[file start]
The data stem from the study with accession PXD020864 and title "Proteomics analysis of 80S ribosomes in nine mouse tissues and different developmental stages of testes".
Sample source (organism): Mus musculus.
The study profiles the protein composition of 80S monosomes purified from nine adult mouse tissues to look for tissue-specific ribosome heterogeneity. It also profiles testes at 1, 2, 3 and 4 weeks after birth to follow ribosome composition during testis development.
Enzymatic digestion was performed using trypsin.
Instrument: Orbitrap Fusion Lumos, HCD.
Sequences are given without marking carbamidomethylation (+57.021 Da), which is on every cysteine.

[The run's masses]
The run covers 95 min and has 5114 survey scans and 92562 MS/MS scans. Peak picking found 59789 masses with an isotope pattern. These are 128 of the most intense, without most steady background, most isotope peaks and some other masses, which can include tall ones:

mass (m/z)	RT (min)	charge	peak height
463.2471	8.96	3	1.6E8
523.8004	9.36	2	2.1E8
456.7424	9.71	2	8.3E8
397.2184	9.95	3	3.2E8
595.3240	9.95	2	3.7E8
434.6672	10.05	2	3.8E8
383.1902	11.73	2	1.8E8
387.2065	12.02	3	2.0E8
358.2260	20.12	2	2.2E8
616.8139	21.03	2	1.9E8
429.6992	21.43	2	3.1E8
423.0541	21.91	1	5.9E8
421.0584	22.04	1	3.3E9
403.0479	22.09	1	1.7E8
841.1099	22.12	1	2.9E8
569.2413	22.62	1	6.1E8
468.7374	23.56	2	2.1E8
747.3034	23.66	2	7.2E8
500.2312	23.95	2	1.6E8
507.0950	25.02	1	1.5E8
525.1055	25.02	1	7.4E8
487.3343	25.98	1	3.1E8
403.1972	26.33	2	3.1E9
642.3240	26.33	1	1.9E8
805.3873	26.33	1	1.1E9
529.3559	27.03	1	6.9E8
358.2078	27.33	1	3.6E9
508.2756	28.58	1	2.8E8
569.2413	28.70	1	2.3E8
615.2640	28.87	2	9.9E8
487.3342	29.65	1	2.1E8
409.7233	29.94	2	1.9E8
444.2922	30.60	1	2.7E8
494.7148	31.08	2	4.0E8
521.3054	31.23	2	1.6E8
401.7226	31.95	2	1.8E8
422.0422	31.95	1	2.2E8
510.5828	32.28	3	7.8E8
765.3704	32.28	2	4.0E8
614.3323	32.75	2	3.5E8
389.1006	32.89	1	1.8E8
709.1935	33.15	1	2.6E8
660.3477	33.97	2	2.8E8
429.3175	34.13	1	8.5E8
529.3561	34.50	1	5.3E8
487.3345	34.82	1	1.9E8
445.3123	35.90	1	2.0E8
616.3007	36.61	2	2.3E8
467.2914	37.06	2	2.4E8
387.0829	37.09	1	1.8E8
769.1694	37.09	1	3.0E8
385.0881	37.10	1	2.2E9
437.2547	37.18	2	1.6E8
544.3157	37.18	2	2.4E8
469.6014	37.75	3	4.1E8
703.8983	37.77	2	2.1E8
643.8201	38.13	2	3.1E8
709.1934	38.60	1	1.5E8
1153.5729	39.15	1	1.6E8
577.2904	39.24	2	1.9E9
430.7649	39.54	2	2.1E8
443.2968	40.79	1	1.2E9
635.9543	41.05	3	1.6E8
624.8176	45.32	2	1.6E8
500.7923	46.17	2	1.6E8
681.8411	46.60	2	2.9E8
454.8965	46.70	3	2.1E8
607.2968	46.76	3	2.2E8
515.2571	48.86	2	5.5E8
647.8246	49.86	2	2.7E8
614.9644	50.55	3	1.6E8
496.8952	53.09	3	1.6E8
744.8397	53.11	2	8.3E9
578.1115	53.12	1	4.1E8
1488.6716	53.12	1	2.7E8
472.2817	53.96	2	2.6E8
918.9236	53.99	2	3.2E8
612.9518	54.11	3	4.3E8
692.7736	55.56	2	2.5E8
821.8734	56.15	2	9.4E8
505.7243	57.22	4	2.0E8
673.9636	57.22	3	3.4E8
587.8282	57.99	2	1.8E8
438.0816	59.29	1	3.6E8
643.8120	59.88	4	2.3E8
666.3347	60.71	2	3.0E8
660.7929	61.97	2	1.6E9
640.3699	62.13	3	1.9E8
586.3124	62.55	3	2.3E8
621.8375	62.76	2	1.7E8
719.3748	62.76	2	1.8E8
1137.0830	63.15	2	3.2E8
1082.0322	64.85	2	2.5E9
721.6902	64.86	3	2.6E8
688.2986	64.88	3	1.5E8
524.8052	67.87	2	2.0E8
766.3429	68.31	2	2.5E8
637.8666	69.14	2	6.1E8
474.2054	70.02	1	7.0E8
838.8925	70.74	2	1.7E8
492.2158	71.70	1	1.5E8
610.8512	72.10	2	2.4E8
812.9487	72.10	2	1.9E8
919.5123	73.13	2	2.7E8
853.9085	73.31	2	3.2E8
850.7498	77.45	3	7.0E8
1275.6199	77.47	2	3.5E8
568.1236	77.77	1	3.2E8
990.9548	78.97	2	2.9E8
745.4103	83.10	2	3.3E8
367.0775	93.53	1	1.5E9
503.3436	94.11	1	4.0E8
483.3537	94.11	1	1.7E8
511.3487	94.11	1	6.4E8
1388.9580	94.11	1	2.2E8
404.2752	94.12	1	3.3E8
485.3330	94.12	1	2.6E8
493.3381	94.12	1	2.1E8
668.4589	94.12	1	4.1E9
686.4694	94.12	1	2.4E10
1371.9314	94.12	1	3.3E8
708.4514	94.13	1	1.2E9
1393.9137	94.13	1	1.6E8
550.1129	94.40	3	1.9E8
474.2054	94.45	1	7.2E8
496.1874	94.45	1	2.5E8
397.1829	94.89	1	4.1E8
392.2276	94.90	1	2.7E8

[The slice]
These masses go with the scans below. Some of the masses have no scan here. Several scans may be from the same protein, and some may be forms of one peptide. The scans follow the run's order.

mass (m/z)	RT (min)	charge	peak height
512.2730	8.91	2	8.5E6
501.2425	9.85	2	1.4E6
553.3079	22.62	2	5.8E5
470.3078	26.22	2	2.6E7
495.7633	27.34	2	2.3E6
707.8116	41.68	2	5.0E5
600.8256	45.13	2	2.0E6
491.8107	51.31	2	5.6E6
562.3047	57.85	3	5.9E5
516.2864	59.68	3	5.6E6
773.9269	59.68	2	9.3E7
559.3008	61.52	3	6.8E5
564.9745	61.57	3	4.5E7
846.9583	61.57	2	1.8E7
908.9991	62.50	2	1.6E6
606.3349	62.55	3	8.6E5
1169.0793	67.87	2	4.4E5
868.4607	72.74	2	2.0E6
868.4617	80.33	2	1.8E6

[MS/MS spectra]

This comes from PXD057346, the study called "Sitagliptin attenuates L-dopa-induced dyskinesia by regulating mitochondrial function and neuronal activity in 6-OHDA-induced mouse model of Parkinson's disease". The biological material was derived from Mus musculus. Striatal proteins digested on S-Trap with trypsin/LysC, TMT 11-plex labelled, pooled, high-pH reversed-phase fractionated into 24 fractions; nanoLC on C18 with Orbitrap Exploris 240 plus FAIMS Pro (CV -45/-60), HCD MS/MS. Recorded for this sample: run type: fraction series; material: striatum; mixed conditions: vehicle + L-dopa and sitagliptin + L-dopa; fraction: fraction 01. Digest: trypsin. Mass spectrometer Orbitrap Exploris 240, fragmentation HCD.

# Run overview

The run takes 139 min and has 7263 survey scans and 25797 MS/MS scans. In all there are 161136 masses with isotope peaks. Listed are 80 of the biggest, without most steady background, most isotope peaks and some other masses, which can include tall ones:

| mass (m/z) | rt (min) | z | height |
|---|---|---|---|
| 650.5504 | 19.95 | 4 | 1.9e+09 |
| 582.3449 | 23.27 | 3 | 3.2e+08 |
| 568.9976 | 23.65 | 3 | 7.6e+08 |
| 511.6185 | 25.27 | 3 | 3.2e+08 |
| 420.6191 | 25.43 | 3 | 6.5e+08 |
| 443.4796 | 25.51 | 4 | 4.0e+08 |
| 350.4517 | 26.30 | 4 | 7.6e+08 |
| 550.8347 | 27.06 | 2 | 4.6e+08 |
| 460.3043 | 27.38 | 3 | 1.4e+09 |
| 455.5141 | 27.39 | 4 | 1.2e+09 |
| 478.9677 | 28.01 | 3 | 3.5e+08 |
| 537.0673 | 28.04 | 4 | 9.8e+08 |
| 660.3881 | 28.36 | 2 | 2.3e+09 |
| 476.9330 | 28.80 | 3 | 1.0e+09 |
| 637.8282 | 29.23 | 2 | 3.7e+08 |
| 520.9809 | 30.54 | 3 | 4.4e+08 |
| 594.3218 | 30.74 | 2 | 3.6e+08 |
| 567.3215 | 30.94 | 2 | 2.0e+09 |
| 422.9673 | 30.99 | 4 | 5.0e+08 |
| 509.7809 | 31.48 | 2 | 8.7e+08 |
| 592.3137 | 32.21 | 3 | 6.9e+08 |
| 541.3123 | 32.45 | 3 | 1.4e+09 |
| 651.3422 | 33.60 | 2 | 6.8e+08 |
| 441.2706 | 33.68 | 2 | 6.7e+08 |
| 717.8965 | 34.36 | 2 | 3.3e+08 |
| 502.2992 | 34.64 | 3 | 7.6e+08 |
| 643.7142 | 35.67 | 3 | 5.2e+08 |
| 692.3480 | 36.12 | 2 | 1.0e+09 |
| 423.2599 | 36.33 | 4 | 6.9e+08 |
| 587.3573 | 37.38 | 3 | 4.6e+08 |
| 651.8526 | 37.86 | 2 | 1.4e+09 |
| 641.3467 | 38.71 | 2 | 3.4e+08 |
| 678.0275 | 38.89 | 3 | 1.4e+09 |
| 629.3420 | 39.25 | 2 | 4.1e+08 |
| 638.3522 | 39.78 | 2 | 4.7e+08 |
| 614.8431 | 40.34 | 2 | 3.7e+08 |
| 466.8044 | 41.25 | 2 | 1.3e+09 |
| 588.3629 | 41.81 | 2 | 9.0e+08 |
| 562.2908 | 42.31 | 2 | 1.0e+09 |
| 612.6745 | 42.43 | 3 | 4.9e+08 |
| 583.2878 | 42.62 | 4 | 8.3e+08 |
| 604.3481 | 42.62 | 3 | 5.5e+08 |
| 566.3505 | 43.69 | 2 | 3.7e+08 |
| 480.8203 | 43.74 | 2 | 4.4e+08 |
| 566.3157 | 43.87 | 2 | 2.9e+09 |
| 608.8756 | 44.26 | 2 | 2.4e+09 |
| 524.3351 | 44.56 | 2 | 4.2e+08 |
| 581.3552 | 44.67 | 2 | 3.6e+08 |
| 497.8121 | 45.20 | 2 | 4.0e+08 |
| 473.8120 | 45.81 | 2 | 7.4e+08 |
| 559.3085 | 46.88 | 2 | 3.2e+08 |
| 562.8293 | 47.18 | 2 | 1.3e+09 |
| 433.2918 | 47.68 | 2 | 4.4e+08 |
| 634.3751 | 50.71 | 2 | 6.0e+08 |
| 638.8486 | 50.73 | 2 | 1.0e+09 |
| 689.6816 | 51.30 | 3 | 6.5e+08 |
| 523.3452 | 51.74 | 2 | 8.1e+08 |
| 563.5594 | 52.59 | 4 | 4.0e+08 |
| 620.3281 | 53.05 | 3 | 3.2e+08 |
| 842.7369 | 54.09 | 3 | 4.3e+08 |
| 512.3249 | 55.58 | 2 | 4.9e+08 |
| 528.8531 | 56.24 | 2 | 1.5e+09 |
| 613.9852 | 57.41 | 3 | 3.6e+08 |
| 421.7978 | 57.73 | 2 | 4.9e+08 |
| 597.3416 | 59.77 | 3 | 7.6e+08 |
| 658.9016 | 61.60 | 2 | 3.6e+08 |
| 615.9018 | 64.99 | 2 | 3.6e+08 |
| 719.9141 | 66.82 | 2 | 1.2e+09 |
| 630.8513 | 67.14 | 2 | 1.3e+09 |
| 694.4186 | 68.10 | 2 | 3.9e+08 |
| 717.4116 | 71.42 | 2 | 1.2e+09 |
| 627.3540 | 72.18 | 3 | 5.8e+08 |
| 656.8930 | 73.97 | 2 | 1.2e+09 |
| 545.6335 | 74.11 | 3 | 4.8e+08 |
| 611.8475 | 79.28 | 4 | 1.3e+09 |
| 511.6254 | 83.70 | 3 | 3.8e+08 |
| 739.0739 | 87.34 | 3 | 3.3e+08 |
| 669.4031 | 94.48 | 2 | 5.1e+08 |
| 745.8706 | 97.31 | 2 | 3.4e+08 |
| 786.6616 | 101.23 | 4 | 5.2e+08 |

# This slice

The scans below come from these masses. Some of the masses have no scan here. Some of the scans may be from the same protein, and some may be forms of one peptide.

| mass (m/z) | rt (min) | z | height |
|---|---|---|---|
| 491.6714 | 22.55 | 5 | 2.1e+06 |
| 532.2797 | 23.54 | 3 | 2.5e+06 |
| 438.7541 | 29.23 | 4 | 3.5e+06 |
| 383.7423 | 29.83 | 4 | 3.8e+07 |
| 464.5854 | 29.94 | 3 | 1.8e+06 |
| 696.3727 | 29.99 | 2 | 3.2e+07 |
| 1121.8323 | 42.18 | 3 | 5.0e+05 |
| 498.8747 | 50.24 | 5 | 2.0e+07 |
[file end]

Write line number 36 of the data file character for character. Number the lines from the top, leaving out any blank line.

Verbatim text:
358.2078	27.33	1	3.6E9